TABLE 8______________________________________Soup Test Oil TestEx. Tested after: Weight gain Visual Tested after: Visual______________________________________11 24 hr 49% 0% 24 hr 0%12 24 hr 43% 0% 24 hr 0%13 24 hr 51% 0% 24 hr 0%14 24 hr 43% 0% 24 hr 0%15 24 hr 32% 0% 24 hr 50-75%16 24 hr 177% 63% 24 hr 0%17 24 hr 90% 0% 24 hr 0%18 24 hr 125% 0-25% 24 hr 0-25%19 48 hr 128% 25-50% 48 hr 100%20 48 hr -- 100% 48 hr 0%21 4 hr -- 100% 4 hr 0%22 22 hr 53% 0% 24 hr 100%______________________________________
Soup and Oil Test results, presented in Table 8, show that fluoroaliphatic sulfonamide-derived monophosphate esters with C6 -C10 perfluoroalkyl chain length, C1 -C4 alkyl substitution on the sulfonamide nitrogen, and having a variety of cationic counterions (Examples 11-18) performed well as treatments according to the Soup and Oil Test results. Significant branching in the perfluoroalkyl chain (Example 21) or shortening of this chain to C4 (Examples 19 and 20) led to poorer overall test results. The fluoroaliphatic monophosphate ester without the sulfonamide linkage (Example 22) performed well in the Soup Test but poorly in the Oil Test.
In Example 23, a composition containing the fluoroalkyl monophosphate ester was prepared and used to treat paper as described in Example 1, except that the paper was made using Ponderosa Group pulp and the wet handsheet made on the Williams™ Sheet Mold was allowed to dry at room temperature (no bake cycle). The Soup Test was run 24 hours and 1 week after commencement of drying, and the Oil Test was run after 24 hours only. The composition of Example 23 is summarized in Table 9, and the test results are summarized in Table 10.
In Comparative Example C14, Scotchban™ Brand Paper Protector FC-807 was substituted for the fluoroalkyl monophosphate ester of Example 23, and the level of Hercon™ 76 was raised from 0.5% to 1.0% SOF. In comparative Examples C15 and C16, Lodyne™ P201E and Zonyl™ RP, a difluoroalkyl phosphate available from dupont, were respectively substituted for the fluoroalkyl monophosphate ester of Example 23, while maintaining the level of Hercon™ 76 at 0.5% SOF. The compositions are summarized in Table 9, and the test results are summarized in Table 10.
In Comparative Example C17, the fluoroalkyl monophosphate ester of Example 23 was omitted while maintaining the level of Hercon™ 76 at 0.5% SOF. The composition is summarized in Table 9, and the test results are summarized in Table 10.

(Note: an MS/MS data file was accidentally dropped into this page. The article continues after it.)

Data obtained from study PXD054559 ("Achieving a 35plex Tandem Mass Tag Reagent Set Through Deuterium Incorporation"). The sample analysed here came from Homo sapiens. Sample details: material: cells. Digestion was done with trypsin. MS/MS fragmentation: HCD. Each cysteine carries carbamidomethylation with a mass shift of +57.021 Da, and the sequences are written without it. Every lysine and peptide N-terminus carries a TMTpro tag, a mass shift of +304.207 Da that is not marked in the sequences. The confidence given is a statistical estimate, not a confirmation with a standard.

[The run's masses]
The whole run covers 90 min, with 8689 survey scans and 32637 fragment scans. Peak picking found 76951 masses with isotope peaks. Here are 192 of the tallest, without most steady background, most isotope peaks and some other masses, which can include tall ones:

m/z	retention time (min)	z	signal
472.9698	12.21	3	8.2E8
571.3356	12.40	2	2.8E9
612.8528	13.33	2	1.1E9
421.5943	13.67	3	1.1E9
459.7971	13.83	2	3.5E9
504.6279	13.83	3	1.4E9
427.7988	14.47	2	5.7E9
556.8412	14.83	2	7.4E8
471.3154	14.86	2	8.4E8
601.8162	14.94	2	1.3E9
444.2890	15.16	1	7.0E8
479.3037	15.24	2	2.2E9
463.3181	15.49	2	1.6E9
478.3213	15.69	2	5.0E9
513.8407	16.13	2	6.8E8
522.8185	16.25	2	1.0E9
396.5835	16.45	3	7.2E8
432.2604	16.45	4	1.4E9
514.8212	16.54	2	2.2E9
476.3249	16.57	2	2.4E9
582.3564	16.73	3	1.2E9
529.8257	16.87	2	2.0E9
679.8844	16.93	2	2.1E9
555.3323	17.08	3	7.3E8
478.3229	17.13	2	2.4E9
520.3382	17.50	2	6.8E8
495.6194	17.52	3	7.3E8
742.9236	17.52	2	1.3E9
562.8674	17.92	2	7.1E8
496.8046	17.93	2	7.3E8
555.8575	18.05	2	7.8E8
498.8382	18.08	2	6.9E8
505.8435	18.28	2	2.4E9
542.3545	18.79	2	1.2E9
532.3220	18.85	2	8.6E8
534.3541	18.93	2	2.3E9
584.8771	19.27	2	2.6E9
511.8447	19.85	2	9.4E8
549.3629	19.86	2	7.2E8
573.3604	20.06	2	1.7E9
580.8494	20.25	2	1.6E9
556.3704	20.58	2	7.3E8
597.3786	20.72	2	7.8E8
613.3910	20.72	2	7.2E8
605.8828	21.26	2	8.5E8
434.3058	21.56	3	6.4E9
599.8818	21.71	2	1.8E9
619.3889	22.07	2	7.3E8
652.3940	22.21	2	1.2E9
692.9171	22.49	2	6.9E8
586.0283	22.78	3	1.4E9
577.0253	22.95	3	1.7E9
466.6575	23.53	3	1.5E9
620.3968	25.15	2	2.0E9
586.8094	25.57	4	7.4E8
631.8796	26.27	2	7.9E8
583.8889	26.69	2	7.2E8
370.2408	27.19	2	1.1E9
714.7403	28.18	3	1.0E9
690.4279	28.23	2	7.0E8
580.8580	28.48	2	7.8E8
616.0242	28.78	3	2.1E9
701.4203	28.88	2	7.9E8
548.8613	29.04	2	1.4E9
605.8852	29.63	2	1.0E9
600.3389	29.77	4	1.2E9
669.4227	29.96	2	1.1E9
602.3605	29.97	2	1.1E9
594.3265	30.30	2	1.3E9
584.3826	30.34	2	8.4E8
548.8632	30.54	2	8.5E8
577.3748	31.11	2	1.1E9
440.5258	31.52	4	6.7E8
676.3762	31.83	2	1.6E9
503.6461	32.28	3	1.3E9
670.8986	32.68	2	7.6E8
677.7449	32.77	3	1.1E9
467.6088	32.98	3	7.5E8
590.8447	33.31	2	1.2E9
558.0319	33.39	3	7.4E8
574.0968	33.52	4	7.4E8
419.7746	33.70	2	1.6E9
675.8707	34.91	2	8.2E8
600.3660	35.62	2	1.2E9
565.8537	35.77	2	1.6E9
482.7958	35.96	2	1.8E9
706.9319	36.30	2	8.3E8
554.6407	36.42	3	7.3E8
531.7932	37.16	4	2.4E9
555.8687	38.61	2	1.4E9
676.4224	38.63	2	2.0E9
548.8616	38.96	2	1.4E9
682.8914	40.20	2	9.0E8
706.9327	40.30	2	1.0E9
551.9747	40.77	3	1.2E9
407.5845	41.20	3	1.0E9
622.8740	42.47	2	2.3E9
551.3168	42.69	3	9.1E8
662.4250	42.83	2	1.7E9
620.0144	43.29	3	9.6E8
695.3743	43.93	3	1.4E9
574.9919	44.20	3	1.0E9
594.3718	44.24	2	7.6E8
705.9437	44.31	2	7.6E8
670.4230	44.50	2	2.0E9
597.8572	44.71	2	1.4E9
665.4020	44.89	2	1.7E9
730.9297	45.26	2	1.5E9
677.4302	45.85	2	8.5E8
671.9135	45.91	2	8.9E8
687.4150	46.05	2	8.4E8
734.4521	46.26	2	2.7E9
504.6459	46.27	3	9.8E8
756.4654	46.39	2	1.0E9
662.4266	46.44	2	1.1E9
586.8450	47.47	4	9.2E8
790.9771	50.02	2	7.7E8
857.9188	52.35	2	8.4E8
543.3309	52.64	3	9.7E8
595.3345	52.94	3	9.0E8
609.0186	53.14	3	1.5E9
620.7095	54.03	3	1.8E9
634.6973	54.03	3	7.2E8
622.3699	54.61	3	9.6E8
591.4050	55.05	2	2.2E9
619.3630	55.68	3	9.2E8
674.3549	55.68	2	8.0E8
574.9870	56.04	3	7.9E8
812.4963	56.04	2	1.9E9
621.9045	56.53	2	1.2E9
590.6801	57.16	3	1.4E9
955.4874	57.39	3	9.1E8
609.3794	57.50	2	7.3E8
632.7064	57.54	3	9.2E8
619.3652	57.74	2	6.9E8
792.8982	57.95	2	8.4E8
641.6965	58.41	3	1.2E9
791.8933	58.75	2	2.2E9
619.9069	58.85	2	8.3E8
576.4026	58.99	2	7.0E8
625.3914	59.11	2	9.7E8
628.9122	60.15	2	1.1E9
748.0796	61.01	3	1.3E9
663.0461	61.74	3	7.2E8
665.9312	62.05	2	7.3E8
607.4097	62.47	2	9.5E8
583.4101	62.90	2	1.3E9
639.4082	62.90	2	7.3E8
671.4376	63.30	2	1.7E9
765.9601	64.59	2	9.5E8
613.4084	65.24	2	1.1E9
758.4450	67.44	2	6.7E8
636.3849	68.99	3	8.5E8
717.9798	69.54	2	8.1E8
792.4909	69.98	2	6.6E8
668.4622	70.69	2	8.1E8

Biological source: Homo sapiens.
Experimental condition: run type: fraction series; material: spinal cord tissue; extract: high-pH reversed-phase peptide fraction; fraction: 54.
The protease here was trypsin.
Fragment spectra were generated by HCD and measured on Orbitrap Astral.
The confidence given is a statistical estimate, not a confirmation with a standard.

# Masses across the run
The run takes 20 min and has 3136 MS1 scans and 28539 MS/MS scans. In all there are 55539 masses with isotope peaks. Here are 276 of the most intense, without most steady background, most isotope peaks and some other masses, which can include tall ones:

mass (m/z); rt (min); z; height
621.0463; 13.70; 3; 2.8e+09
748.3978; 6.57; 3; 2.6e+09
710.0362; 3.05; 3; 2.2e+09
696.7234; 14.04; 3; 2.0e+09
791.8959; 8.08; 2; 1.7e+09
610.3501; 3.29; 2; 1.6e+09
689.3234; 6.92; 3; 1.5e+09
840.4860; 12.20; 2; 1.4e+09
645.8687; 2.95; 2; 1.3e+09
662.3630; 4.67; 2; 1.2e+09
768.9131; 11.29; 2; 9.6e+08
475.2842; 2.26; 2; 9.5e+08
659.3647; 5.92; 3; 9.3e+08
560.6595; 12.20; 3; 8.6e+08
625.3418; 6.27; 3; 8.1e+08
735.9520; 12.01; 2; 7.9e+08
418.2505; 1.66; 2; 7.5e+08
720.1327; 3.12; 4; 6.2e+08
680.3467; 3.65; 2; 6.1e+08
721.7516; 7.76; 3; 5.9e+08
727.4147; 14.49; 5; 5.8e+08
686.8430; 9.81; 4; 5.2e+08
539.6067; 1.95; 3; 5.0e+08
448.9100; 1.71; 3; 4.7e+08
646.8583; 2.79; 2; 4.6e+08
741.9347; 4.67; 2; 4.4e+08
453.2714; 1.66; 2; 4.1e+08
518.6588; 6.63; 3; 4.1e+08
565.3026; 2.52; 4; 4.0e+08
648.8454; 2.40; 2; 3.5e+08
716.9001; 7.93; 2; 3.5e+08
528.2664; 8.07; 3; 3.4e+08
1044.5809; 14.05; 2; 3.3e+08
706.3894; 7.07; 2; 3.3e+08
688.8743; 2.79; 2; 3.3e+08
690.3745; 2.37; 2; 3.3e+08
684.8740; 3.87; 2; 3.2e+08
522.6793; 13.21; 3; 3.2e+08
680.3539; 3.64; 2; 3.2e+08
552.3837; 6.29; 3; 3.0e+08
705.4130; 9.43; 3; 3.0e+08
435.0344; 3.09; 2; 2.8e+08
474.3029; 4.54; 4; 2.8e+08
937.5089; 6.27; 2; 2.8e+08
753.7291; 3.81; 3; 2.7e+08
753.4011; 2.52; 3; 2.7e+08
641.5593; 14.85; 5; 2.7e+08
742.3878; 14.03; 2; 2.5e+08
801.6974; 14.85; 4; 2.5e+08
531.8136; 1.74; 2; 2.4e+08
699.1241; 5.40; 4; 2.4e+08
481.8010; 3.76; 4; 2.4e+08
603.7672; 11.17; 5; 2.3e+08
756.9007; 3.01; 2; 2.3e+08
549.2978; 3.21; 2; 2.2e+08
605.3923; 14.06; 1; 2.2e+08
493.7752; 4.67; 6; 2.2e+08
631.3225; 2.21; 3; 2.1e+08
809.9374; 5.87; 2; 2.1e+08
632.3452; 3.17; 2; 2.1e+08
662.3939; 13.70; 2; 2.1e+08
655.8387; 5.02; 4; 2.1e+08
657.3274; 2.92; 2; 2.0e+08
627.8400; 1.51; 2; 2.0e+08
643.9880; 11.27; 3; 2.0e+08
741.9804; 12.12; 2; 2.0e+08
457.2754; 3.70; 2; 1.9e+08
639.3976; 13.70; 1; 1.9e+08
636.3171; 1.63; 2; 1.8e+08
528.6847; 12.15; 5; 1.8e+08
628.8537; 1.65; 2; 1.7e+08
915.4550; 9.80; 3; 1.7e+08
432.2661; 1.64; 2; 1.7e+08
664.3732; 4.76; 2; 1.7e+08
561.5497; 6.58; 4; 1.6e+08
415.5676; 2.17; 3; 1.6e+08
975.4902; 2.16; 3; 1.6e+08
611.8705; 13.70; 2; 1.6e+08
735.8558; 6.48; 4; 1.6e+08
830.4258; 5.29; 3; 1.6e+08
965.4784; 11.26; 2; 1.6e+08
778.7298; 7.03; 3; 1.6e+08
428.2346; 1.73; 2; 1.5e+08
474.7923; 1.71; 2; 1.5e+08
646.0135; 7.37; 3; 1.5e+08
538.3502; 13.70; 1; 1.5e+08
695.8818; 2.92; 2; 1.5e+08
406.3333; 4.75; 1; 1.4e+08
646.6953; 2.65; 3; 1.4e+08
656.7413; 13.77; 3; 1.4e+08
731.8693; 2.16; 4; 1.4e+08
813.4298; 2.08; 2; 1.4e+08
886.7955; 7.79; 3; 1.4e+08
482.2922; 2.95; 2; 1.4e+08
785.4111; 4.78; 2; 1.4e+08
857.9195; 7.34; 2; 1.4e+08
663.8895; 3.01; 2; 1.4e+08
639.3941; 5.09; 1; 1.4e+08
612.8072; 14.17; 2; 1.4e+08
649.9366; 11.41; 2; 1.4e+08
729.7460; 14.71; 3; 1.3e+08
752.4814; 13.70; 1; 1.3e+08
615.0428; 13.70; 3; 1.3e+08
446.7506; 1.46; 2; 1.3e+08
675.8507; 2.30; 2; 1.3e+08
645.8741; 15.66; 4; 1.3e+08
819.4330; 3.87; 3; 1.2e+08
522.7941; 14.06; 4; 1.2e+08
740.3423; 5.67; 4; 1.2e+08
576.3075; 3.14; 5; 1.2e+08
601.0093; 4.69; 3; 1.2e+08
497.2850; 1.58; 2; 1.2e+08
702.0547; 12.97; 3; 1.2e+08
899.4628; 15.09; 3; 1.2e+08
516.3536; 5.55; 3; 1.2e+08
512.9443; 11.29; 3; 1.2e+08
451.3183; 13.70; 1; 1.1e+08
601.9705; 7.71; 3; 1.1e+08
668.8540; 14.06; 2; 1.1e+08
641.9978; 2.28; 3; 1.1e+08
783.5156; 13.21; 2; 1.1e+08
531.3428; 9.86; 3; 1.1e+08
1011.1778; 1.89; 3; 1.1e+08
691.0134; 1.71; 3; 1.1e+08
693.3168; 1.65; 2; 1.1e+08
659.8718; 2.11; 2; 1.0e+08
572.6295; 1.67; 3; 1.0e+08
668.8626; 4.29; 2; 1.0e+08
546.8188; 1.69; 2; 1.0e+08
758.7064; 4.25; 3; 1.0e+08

TABLE 9______________________________________ Nalco 7607 Hercon 76 EsterEx. % SOF % SOF % SOF______________________________________.sup. 23 0.4 0.5 0.2C14 0.4 1.0 0.2C15 0.4 0.5 0.2C16 0.4 0.5 0.2C17 0.4 0.5 0______________________________________
TABLE 10______________________________________ Soup Test Oil Test 24 Hours - 1 Week - 24 Hours -Ex. Visual Visual Visual______________________________________.sup. 23 0% 0% 0%C14 100% 100% 0%C15 100% 100% 0-5%C16 100% 75% 0%C17 25-50% 0-10% 100%______________________________________
The data in Table 10 show that the fluoroalkyl monophosphate ester of Example 23 had excellent Soup Test and Oil Test result even when no heat cycle was employed, i.e. the treatment was allowed to cure at room temperature. In contrast, cured under the same ambient conditions, the fluorochemical paper treatments of Comparative Examples C14-C16 all had poor Soup Test results, and the alkyl ketene dimer (Hercon™ 76) used alone (Comparative Example C17) had poor Oil Test results.
Various modifications and alterations of this invention will be apparent to those skilled in the art without departing from the scope and spirit of this invention and this invention should not be restricted to that set forth herein for illustrative purposes.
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|U.S. Classification||428/425.1, 106/18.14, 528/391, 428/357, 528/401, 558/175, 516/DIG.5, 528/398|
|International Classification||D21H17/05, D21H17/10, D21H17/17, C07F9/09, D21H17/06, D21H17/14, D21H17/11, D21H17/09|
|Cooperative Classification||Y10T428/31591, Y10T428/29, D21H17/11, D21H17/10, D21H17/06, D21H17/09, D21H17/17, Y10S516/05|
|European Classification||D21H17/11, D21H17/10, D21H17/09, D21H17/06, D21H17/17|
|Aug 28, 2001||REMI||Maintenance fee reminder mailed|
|Feb 4, 2002||LAPS||Lapse for failure to pay maintenance fees|
|May 9, 2006||FP||Expired due to failure to pay maintenance fee|
Effective date: 20020203